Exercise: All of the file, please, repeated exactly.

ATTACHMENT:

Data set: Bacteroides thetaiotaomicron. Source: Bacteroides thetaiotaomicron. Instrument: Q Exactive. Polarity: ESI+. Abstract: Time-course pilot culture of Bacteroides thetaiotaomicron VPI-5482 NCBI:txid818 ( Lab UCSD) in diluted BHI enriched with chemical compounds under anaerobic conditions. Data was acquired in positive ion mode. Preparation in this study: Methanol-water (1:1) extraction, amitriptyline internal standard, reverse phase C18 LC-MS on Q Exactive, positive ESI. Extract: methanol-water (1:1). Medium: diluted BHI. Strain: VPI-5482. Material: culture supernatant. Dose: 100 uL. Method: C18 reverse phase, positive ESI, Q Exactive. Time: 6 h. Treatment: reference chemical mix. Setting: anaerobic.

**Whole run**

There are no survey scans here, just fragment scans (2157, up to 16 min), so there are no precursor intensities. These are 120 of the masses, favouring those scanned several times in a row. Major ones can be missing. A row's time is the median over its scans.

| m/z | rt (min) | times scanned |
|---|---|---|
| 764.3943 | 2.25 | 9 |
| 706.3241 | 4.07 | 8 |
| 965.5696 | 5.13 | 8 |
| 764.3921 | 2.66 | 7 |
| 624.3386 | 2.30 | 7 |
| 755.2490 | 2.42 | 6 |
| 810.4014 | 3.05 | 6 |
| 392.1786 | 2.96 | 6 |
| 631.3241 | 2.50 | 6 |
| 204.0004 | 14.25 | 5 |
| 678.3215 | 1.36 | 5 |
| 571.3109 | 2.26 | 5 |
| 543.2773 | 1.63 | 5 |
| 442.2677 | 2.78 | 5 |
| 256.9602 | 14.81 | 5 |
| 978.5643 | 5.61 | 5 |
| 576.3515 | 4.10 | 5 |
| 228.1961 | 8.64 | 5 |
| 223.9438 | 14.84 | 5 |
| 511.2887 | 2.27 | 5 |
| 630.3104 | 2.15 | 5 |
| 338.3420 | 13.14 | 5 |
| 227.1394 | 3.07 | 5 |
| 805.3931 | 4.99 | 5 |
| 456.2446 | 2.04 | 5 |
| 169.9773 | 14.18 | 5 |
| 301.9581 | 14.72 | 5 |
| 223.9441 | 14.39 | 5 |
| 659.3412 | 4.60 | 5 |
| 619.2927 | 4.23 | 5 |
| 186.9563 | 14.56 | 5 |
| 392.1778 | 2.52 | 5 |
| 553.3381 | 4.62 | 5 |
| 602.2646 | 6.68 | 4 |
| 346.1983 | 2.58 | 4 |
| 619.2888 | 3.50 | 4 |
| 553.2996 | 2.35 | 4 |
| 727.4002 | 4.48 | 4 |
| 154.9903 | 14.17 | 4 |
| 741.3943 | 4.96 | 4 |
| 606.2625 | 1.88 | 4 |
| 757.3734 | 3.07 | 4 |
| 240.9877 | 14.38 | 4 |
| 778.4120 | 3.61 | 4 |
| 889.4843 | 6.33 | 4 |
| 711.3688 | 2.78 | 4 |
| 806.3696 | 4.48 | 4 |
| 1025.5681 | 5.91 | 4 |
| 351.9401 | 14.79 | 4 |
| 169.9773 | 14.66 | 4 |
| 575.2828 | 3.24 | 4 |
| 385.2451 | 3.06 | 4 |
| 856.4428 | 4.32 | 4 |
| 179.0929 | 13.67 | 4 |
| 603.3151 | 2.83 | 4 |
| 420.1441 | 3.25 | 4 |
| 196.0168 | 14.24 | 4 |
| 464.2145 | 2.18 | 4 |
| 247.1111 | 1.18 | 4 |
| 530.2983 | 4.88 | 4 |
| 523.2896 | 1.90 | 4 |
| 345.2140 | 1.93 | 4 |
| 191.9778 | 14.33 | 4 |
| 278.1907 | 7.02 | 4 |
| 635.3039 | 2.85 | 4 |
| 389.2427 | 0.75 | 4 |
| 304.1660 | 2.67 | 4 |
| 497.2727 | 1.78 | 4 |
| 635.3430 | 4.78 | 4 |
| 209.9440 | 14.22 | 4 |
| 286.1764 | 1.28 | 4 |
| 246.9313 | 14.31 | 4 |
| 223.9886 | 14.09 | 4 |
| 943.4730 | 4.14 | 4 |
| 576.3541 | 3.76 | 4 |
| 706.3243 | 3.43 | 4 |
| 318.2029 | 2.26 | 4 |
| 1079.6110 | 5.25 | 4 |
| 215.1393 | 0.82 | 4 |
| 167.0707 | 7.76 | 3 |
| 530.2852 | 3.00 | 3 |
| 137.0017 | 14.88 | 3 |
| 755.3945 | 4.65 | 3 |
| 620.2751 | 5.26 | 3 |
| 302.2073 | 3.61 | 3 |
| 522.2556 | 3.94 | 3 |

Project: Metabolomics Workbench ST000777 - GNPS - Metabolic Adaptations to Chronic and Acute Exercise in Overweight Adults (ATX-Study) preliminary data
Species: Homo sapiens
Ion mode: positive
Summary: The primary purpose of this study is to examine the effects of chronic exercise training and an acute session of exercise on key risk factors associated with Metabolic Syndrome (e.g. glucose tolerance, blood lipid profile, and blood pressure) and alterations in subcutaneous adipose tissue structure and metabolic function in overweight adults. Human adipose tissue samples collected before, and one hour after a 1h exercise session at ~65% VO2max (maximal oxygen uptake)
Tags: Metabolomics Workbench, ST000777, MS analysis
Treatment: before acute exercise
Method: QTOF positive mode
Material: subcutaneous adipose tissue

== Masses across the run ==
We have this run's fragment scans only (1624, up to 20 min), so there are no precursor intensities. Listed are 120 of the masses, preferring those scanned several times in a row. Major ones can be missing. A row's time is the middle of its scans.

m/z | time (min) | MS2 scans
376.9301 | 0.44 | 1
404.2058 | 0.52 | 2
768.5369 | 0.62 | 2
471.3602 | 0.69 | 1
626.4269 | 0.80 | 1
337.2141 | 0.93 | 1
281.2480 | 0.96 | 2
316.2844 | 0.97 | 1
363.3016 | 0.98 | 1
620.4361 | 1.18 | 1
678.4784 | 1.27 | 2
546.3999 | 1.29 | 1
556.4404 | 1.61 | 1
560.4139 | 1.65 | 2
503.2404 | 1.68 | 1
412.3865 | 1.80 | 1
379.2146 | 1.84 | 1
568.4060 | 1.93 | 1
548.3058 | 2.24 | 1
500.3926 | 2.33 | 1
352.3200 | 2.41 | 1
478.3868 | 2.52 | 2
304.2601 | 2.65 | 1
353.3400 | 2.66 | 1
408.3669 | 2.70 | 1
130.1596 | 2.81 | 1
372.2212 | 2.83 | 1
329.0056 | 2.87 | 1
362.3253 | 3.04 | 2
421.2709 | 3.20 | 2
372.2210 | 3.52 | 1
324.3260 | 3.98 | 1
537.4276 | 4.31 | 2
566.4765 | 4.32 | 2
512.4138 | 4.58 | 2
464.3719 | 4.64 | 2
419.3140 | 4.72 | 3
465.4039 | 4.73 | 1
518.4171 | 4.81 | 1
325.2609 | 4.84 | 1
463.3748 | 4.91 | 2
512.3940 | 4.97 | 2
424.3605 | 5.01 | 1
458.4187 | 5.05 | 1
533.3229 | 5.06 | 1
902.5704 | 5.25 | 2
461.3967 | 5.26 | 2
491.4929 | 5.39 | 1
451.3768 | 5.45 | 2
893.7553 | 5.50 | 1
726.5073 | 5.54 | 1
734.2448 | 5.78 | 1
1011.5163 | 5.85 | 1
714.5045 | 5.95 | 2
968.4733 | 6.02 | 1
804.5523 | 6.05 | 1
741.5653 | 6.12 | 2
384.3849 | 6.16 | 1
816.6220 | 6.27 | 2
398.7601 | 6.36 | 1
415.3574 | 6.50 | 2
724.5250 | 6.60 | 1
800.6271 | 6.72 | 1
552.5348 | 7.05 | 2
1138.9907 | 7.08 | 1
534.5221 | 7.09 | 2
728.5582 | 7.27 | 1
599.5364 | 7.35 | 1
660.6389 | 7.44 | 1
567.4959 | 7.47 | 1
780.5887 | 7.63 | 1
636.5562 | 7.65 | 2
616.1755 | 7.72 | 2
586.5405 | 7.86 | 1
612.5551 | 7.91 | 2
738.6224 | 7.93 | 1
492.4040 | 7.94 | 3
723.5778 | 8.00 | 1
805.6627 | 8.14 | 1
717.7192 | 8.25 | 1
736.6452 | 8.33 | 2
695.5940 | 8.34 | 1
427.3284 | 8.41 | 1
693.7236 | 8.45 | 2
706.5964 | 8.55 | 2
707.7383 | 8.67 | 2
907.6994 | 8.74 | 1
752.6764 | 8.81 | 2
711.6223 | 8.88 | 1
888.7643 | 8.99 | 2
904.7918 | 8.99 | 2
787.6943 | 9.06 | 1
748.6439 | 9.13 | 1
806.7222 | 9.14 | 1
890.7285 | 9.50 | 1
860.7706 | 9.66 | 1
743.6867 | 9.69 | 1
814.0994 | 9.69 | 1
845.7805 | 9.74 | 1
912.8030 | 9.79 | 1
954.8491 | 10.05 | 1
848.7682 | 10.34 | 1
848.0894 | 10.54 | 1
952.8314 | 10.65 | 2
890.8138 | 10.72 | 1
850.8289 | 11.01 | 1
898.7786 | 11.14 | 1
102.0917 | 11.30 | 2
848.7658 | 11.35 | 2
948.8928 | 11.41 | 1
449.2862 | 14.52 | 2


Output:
Data set: Bacteroides thetaiotaomicron. Source: Bacteroides thetaiotaomicron. Instrument: Q Exactive. Polarity: ESI+. Abstract: Time-course pilot culture of Bacteroides thetaiotaomicron VPI-5482 NCBI:txid818 ( Lab UCSD) in diluted BHI enriched with chemical compounds under anaerobic conditions. Data was acquired in positive ion mode. Preparation in this study: Methanol-water (1:1) extraction, amitriptyline internal standard, reverse phase C18 LC-MS on Q Exactive, positive ESI. Extract: methanol-water (1:1). Medium: diluted BHI. Strain: VPI-5482. Material: culture supernatant. Dose: 100 uL. Method: C18 reverse phase, positive ESI, Q Exactive. Time: 6 h. Treatment: reference chemical mix. Setting: anaerobic.

**Whole run**

There are no survey scans here, just fragment scans (2157, up to 16 min), so there are no precursor intensities. These are 120 of the masses, favouring those scanned several times in a row. Major ones can be missing. A row's time is the median over its scans.

| m/z | rt (min) | times scanned |
|---|---|---|
| 764.3943 | 2.25 | 9 |
| 706.3241 | 4.07 | 8 |
| 965.5696 | 5.13 | 8 |
| 764.3921 | 2.66 | 7 |
| 624.3386 | 2.30 | 7 |
| 755.2490 | 2.42 | 6 |
| 810.4014 | 3.05 | 6 |
| 392.1786 | 2.96 | 6 |
| 631.3241 | 2.50 | 6 |
| 204.0004 | 14.25 | 5 |
| 678.3215 | 1.36 | 5 |
| 571.3109 | 2.26 | 5 |
| 543.2773 | 1.63 | 5 |
| 442.2677 | 2.78 | 5 |
| 256.9602 | 14.81 | 5 |
| 978.5643 | 5.61 | 5 |
| 576.3515 | 4.10 | 5 |
| 228.1961 | 8.64 | 5 |
| 223.9438 | 14.84 | 5 |
| 511.2887 | 2.27 | 5 |
| 630.3104 | 2.15 | 5 |
| 338.3420 | 13.14 | 5 |
| 227.1394 | 3.07 | 5 |
| 805.3931 | 4.99 | 5 |
| 456.2446 | 2.04 | 5 |
| 169.9773 | 14.18 | 5 |
| 301.9581 | 14.72 | 5 |
| 223.9441 | 14.39 | 5 |
| 659.3412 | 4.60 | 5 |
| 619.2927 | 4.23 | 5 |
| 186.9563 | 14.56 | 5 |
| 392.1778 | 2.52 | 5 |
| 553.3381 | 4.62 | 5 |
| 602.2646 | 6.68 | 4 |
| 346.1983 | 2.58 | 4 |
| 619.2888 | 3.50 | 4 |
| 553.2996 | 2.35 | 4 |
| 727.4002 | 4.48 | 4 |
| 154.9903 | 14.17 | 4 |
| 741.3943 | 4.96 | 4 |
| 606.2625 | 1.88 | 4 |
| 757.3734 | 3.07 | 4 |
| 240.9877 | 14.38 | 4 |
| 778.4120 | 3.61 | 4 |
| 889.4843 | 6.33 | 4 |
| 711.3688 | 2.78 | 4 |
| 806.3696 | 4.48 | 4 |
| 1025.5681 | 5.91 | 4 |
| 351.9401 | 14.79 | 4 |
| 169.9773 | 14.66 | 4 |
| 575.2828 | 3.24 | 4 |
| 385.2451 | 3.06 | 4 |
| 856.4428 | 4.32 | 4 |
| 179.0929 | 13.67 | 4 |
| 603.3151 | 2.83 | 4 |
| 420.1441 | 3.25 | 4 |
| 196.0168 | 14.24 | 4 |
| 464.2145 | 2.18 | 4 |
| 247.1111 | 1.18 | 4 |
| 530.2983 | 4.88 | 4 |
| 523.2896 | 1.90 | 4 |
| 345.2140 | 1.93 | 4 |
| 191.9778 | 14.33 | 4 |
| 278.1907 | 7.02 | 4 |
| 635.3039 | 2.85 | 4 |
| 389.2427 | 0.75 | 4 |
| 304.1660 | 2.67 | 4 |
| 497.2727 | 1.78 | 4 |
| 635.3430 | 4.78 | 4 |
| 209.9440 | 14.22 | 4 |
| 286.1764 | 1.28 | 4 |
| 246.9313 | 14.31 | 4 |
| 223.9886 | 14.09 | 4 |
| 943.4730 | 4.14 | 4 |
| 576.3541 | 3.76 | 4 |
| 706.3243 | 3.43 | 4 |
| 318.2029 | 2.26 | 4 |
| 1079.6110 | 5.25 | 4 |
| 215.1393 | 0.82 | 4 |
| 167.0707 | 7.76 | 3 |
| 530.2852 | 3.00 | 3 |
| 137.0017 | 14.88 | 3 |
| 755.3945 | 4.65 | 3 |
| 620.2751 | 5.26 | 3 |
| 302.2073 | 3.61 | 3 |
| 522.2556 | 3.94 | 3 |

Project: Metabolomics Workbench ST000777 - GNPS - Metabolic Adaptations to Chronic and Acute Exercise in Overweight Adults (ATX-Study) preliminary data
Species: Homo sapiens
Ion mode: positive
Summary: The primary purpose of this study is to examine the effects of chronic exercise training and an acute session of exercise on key risk factors associated with Metabolic Syndrome (e.g. glucose tolerance, blood lipid profile, and blood pressure) and alterations in subcutaneous adipose tissue structure and metabolic function in overweight adults. Human adipose tissue samples collected before, and one hour after a 1h exercise session at ~65% VO2max (maximal oxygen uptake)
Tags: Metabolomics Workbench, ST000777, MS analysis
Treatment: before acute exercise
Method: QTOF positive mode
Material: subcutaneous adipose tissue

== Masses across the run ==
We have this run's fragment scans only (1624, up to 20 min), so there are no precursor intensities. Listed are 120 of the masses, preferring those scanned several times in a row. Major ones can be missing. A row's time is the middle of its scans.

m/z | time (min) | MS2 scans
376.9301 | 0.44 | 1
404.2058 | 0.52 | 2
768.5369 | 0.62 | 2
471.3602 | 0.69 | 1
626.4269 | 0.80 | 1
337.2141 | 0.93 | 1
281.2480 | 0.96 | 2
316.2844 | 0.97 | 1
363.3016 | 0.98 | 1
620.4361 | 1.18 | 1
678.4784 | 1.27 | 2
546.3999 | 1.29 | 1
556.4404 | 1.61 | 1
560.4139 | 1.65 | 2
503.2404 | 1.68 | 1
412.3865 | 1.80 | 1
379.2146 | 1.84 | 1
568.4060 | 1.93 | 1
548.3058 | 2.24 | 1
500.3926 | 2.33 | 1
352.3200 | 2.41 | 1
478.3868 | 2.52 | 2
304.2601 | 2.65 | 1
353.3400 | 2.66 | 1
408.3669 | 2.70 | 1
130.1596 | 2.81 | 1
372.2212 | 2.83 | 1
329.0056 | 2.87 | 1
362.3253 | 3.04 | 2
421.2709 | 3.20 | 2
372.2210 | 3.52 | 1
324.3260 | 3.98 | 1
537.4276 | 4.31 | 2
566.4765 | 4.32 | 2
512.4138 | 4.58 | 2
464.3719 | 4.64 | 2
419.3140 | 4.72 | 3
465.4039 | 4.73 | 1
518.4171 | 4.81 | 1
325.2609 | 4.84 | 1
463.3748 | 4.91 | 2
512.3940 | 4.97 | 2
424.3605 | 5.01 | 1
458.4187 | 5.05 | 1
533.3229 | 5.06 | 1
902.5704 | 5.25 | 2
461.3967 | 5.26 | 2
491.4929 | 5.39 | 1
451.3768 | 5.45 | 2
893.7553 | 5.50 | 1
726.5073 | 5.54 | 1
734.2448 | 5.78 | 1
1011.5163 | 5.85 | 1
714.5045 | 5.95 | 2
968.4733 | 6.02 | 1
804.5523 | 6.05 | 1
741.5653 | 6.12 | 2
384.3849 | 6.16 | 1
816.6220 | 6.27 | 2
398.7601 | 6.36 | 1
415.3574 | 6.50 | 2
724.5250 | 6.60 | 1
800.6271 | 6.72 | 1
552.5348 | 7.05 | 2
1138.9907 | 7.08 | 1
534.5221 | 7.09 | 2
728.5582 | 7.27 | 1
599.5364 | 7.35 | 1
660.6389 | 7.44 | 1
567.4959 | 7.47 | 1
780.5887 | 7.63 | 1
636.5562 | 7.65 | 2
616.1755 | 7.72 | 2
586.5405 | 7.86 | 1
612.5551 | 7.91 | 2
738.6224 | 7.93 | 1
492.4040 | 7.94 | 3
723.5778 | 8.00 | 1
805.6627 | 8.14 | 1
717.7192 | 8.25 | 1
736.6452 | 8.33 | 2
695.5940 | 8.34 | 1
427.3284 | 8.41 | 1
693.7236 | 8.45 | 2
706.5964 | 8.55 | 2
707.7383 | 8.67 | 2
907.6994 | 8.74 | 1
752.6764 | 8.81 | 2
711.6223 | 8.88 | 1
888.7643 | 8.99 | 2
904.7918 | 8.99 | 2
787.6943 | 9.06 | 1
748.6439 | 9.13 | 1
806.7222 | 9.14 | 1
890.7285 | 9.50 | 1
860.7706 | 9.66 | 1
743.6867 | 9.69 | 1
814.0994 | 9.69 | 1
845.7805 | 9.74 | 1
912.8030 | 9.79 | 1
954.8491 | 10.05 | 1
848.7682 | 10.34 | 1
848.0894 | 10.54 | 1
952.8314 | 10.65 | 2
890.8138 | 10.72 | 1
850.8289 | 11.01 | 1
898.7786 | 11.14 | 1
102.0917 | 11.30 | 2
848.7658 | 11.35 | 2
948.8928 | 11.41 | 1
449.2862 | 14.52 | 2